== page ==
WORKERS in the mining sector have appealed for their monthly wages to be increased to a minimum of $500 per month, saying the current wage level had turned them into paupers.
In an interview on the sidelines of the 46th commemorations of the Kamandama Mine Disaster which occurred in Hwange last week, Associated Mine Workers Union of Zimbabwe (Amwuz) president Tinago Ruzive said the lowest paid employee in the mining industry was earning $260 per month, which was far below the poverty datum line.
“Now a living wage that I was talking of is around $500 a month. So that’s where the poverty datum line is hovering. The Chamber of Mines, the Associated Mine Workers Union and the employers in general should actually improve on the salary of workers in the mining industry,” Ruzive said.
Ruzive urged government and the Chamber of Mines to take issues of the poverty datum line seriously and adjust workers’ earnings accordingly, after previous efforts to hike mine workers’ wages hit a brickwall last December.
He said mine workers should reap the benefits of their sweat as mining was contributing 9% to the Gross Domestic Product, 13% to government revenue and 59% to total national exports.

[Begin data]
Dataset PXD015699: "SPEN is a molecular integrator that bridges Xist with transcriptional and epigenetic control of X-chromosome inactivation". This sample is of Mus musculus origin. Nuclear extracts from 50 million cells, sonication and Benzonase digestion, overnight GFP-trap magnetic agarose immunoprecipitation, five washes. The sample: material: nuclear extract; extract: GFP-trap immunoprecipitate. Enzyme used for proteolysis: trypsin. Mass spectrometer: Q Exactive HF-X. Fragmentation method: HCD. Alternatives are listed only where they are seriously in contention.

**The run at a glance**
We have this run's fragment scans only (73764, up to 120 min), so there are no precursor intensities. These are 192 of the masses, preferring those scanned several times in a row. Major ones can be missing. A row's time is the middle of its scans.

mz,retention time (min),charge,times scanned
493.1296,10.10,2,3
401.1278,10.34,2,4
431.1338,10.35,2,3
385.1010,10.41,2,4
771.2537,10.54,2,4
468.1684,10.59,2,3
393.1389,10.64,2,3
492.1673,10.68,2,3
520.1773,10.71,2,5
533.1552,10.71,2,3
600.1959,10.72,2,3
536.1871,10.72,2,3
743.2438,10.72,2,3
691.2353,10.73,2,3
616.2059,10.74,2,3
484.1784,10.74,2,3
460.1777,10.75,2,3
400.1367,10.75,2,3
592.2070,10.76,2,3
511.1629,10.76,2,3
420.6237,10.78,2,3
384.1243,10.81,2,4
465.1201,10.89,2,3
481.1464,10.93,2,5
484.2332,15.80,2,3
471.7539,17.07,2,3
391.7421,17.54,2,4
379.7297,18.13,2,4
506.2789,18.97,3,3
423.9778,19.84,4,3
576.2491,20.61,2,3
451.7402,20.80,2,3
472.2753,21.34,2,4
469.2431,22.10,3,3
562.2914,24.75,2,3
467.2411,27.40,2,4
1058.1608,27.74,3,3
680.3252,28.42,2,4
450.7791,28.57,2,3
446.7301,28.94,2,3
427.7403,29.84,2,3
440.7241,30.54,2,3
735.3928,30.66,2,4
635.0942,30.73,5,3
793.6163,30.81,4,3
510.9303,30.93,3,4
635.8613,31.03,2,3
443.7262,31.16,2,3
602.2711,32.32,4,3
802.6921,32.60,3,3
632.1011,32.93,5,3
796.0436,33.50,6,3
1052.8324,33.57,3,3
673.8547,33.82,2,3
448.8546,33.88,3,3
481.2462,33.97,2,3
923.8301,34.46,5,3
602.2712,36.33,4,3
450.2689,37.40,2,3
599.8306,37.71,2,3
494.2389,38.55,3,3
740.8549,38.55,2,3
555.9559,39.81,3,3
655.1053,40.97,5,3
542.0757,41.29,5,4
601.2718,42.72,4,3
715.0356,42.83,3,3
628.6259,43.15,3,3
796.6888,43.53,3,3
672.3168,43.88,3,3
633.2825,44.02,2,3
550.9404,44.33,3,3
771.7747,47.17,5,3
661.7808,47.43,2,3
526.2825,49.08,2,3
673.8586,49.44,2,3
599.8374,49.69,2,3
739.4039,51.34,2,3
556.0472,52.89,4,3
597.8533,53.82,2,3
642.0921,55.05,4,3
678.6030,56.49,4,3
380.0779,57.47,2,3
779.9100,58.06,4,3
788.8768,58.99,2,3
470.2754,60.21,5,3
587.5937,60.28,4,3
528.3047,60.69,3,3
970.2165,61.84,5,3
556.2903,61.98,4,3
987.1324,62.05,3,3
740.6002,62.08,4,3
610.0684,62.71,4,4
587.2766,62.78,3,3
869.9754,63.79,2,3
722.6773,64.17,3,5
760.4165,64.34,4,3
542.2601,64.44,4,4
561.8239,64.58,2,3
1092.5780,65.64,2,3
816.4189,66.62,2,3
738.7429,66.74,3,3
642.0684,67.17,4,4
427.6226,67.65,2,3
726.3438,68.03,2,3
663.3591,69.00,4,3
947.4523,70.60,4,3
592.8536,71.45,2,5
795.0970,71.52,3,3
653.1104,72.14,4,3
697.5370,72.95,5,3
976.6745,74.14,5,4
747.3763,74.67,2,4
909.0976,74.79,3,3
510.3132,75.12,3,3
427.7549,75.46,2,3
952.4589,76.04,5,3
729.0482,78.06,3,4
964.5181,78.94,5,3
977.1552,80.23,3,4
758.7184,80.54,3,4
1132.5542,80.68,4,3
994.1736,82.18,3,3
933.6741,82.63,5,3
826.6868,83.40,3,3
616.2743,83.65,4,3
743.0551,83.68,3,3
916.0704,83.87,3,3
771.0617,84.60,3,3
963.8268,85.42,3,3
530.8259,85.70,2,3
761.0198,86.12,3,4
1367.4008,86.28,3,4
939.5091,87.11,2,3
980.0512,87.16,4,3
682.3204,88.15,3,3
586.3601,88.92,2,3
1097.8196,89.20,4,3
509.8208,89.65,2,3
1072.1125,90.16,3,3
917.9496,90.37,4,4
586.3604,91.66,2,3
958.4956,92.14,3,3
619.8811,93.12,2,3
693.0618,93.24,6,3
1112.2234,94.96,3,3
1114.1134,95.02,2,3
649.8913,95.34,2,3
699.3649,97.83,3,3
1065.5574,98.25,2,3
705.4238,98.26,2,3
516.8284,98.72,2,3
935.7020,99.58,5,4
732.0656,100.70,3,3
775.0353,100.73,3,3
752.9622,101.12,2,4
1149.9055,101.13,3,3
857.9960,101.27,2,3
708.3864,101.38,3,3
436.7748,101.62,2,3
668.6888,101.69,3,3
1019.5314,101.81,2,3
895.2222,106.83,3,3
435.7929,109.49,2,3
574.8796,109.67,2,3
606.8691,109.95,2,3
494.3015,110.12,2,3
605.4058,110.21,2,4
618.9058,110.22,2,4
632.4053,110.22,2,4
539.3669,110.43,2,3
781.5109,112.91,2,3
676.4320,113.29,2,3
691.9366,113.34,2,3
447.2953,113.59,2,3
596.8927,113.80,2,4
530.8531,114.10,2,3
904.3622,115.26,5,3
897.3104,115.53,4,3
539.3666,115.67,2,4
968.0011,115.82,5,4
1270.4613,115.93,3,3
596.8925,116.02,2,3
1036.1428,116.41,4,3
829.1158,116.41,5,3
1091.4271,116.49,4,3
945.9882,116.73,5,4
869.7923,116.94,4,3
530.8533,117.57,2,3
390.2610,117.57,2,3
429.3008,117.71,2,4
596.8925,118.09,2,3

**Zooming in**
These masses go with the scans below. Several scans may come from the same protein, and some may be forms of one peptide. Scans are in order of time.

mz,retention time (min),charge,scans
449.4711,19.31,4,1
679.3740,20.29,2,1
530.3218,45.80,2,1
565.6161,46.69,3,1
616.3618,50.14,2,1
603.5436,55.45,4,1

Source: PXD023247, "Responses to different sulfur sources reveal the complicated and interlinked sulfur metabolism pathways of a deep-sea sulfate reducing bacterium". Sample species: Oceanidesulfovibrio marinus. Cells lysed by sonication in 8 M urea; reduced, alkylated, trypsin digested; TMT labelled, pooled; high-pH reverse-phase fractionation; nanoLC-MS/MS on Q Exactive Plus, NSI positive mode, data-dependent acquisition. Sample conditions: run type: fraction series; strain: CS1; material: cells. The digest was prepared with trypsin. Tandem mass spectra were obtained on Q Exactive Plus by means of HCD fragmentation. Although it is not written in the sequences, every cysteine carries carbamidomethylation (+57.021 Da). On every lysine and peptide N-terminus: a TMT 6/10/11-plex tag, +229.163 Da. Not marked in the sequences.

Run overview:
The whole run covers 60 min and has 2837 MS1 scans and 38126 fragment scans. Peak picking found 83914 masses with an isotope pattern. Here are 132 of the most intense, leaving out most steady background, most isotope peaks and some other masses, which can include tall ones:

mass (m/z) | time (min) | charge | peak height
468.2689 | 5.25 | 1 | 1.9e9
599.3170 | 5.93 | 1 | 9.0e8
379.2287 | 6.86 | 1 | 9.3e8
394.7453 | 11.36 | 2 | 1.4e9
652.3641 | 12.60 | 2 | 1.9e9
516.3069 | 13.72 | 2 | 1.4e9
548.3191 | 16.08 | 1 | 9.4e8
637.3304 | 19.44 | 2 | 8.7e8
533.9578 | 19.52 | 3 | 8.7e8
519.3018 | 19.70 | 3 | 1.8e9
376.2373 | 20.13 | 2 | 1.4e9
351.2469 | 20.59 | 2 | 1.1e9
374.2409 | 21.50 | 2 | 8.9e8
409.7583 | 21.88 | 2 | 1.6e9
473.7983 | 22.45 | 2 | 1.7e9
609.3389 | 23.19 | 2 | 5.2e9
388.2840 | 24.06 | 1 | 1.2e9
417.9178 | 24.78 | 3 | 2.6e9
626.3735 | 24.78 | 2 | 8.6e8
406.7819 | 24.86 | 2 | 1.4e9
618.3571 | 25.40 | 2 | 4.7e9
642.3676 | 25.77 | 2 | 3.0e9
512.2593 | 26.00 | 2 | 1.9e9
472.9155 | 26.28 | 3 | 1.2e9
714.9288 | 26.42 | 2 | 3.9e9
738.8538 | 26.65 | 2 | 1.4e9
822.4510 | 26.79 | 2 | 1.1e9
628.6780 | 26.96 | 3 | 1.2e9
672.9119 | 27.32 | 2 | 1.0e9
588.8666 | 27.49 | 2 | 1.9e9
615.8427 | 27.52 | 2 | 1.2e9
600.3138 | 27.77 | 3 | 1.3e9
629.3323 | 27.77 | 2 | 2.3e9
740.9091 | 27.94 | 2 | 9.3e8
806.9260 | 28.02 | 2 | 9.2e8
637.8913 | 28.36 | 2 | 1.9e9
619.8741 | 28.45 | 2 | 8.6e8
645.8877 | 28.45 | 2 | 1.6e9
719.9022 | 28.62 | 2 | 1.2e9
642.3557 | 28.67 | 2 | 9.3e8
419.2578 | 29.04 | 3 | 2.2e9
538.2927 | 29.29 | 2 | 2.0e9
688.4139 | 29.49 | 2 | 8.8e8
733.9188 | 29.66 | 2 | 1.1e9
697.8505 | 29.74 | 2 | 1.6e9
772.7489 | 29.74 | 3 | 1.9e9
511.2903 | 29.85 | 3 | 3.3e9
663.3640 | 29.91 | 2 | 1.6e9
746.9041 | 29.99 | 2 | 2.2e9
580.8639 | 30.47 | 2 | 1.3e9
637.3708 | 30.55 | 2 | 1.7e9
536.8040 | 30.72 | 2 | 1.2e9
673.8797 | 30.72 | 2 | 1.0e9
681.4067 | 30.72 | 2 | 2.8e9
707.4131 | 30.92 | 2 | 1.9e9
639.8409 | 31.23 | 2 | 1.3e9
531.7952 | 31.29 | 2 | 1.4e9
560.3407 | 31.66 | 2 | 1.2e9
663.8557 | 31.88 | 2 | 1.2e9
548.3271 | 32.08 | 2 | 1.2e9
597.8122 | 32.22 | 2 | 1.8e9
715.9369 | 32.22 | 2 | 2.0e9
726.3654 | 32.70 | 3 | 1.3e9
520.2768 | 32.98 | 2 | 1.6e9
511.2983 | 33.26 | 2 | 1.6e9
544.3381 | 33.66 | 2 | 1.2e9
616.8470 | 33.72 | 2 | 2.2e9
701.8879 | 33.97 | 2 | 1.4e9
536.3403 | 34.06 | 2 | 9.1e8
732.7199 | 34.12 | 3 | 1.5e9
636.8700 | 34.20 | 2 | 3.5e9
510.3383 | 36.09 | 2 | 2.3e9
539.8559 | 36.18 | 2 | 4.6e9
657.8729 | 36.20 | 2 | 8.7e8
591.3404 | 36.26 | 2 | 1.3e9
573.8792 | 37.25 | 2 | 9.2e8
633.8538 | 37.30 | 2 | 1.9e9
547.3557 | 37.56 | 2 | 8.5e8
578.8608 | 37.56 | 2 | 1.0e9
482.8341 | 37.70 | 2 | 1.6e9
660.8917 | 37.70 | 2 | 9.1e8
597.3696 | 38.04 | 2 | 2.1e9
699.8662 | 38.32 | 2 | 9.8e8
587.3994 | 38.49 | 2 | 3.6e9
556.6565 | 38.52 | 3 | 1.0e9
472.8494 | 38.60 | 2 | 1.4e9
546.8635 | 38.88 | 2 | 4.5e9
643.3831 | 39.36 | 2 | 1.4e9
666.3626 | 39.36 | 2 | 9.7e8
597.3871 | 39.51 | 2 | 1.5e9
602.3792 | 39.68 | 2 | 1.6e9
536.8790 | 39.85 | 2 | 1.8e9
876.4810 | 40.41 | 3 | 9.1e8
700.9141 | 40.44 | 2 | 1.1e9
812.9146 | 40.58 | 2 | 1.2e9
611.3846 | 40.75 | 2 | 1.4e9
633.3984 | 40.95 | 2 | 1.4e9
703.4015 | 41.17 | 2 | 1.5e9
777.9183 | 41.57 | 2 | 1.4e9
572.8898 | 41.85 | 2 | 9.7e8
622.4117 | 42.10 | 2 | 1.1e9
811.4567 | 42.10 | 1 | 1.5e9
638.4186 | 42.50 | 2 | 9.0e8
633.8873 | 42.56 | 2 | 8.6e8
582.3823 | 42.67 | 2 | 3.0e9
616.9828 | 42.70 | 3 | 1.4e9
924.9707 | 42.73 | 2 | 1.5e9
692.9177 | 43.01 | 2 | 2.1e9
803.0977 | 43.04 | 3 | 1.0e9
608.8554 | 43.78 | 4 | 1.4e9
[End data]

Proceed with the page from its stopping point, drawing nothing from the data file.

Ruzive said if mining companies cannot award the increase at once, they could “do it in a piecemeal fashion, getting to the poverty datum line. I’m not saying the capacity is there at the moment but I’m saying they should work towards that”.
“What we are saying is that employers should soften their hearts and make sure that workers do get a salary that can actually maintain their lives or make them get the necessary food stuffs that a family of six requires,” he said.
The Amwuz boss also urged the Chamber of Mines to enforce adherence to safety measures.
“We also implore government to make sure that mining inspectors are visible in the industry on a regular basis. Their presence in the industry will continue to the improvement of health and safety across the industry. As a union, we also want old and new investors to involve us on matters that concern workers, the export processing zones and the implications thereof. Consult us and have us input. There is nothing for us without us,” he said. NEWSDAY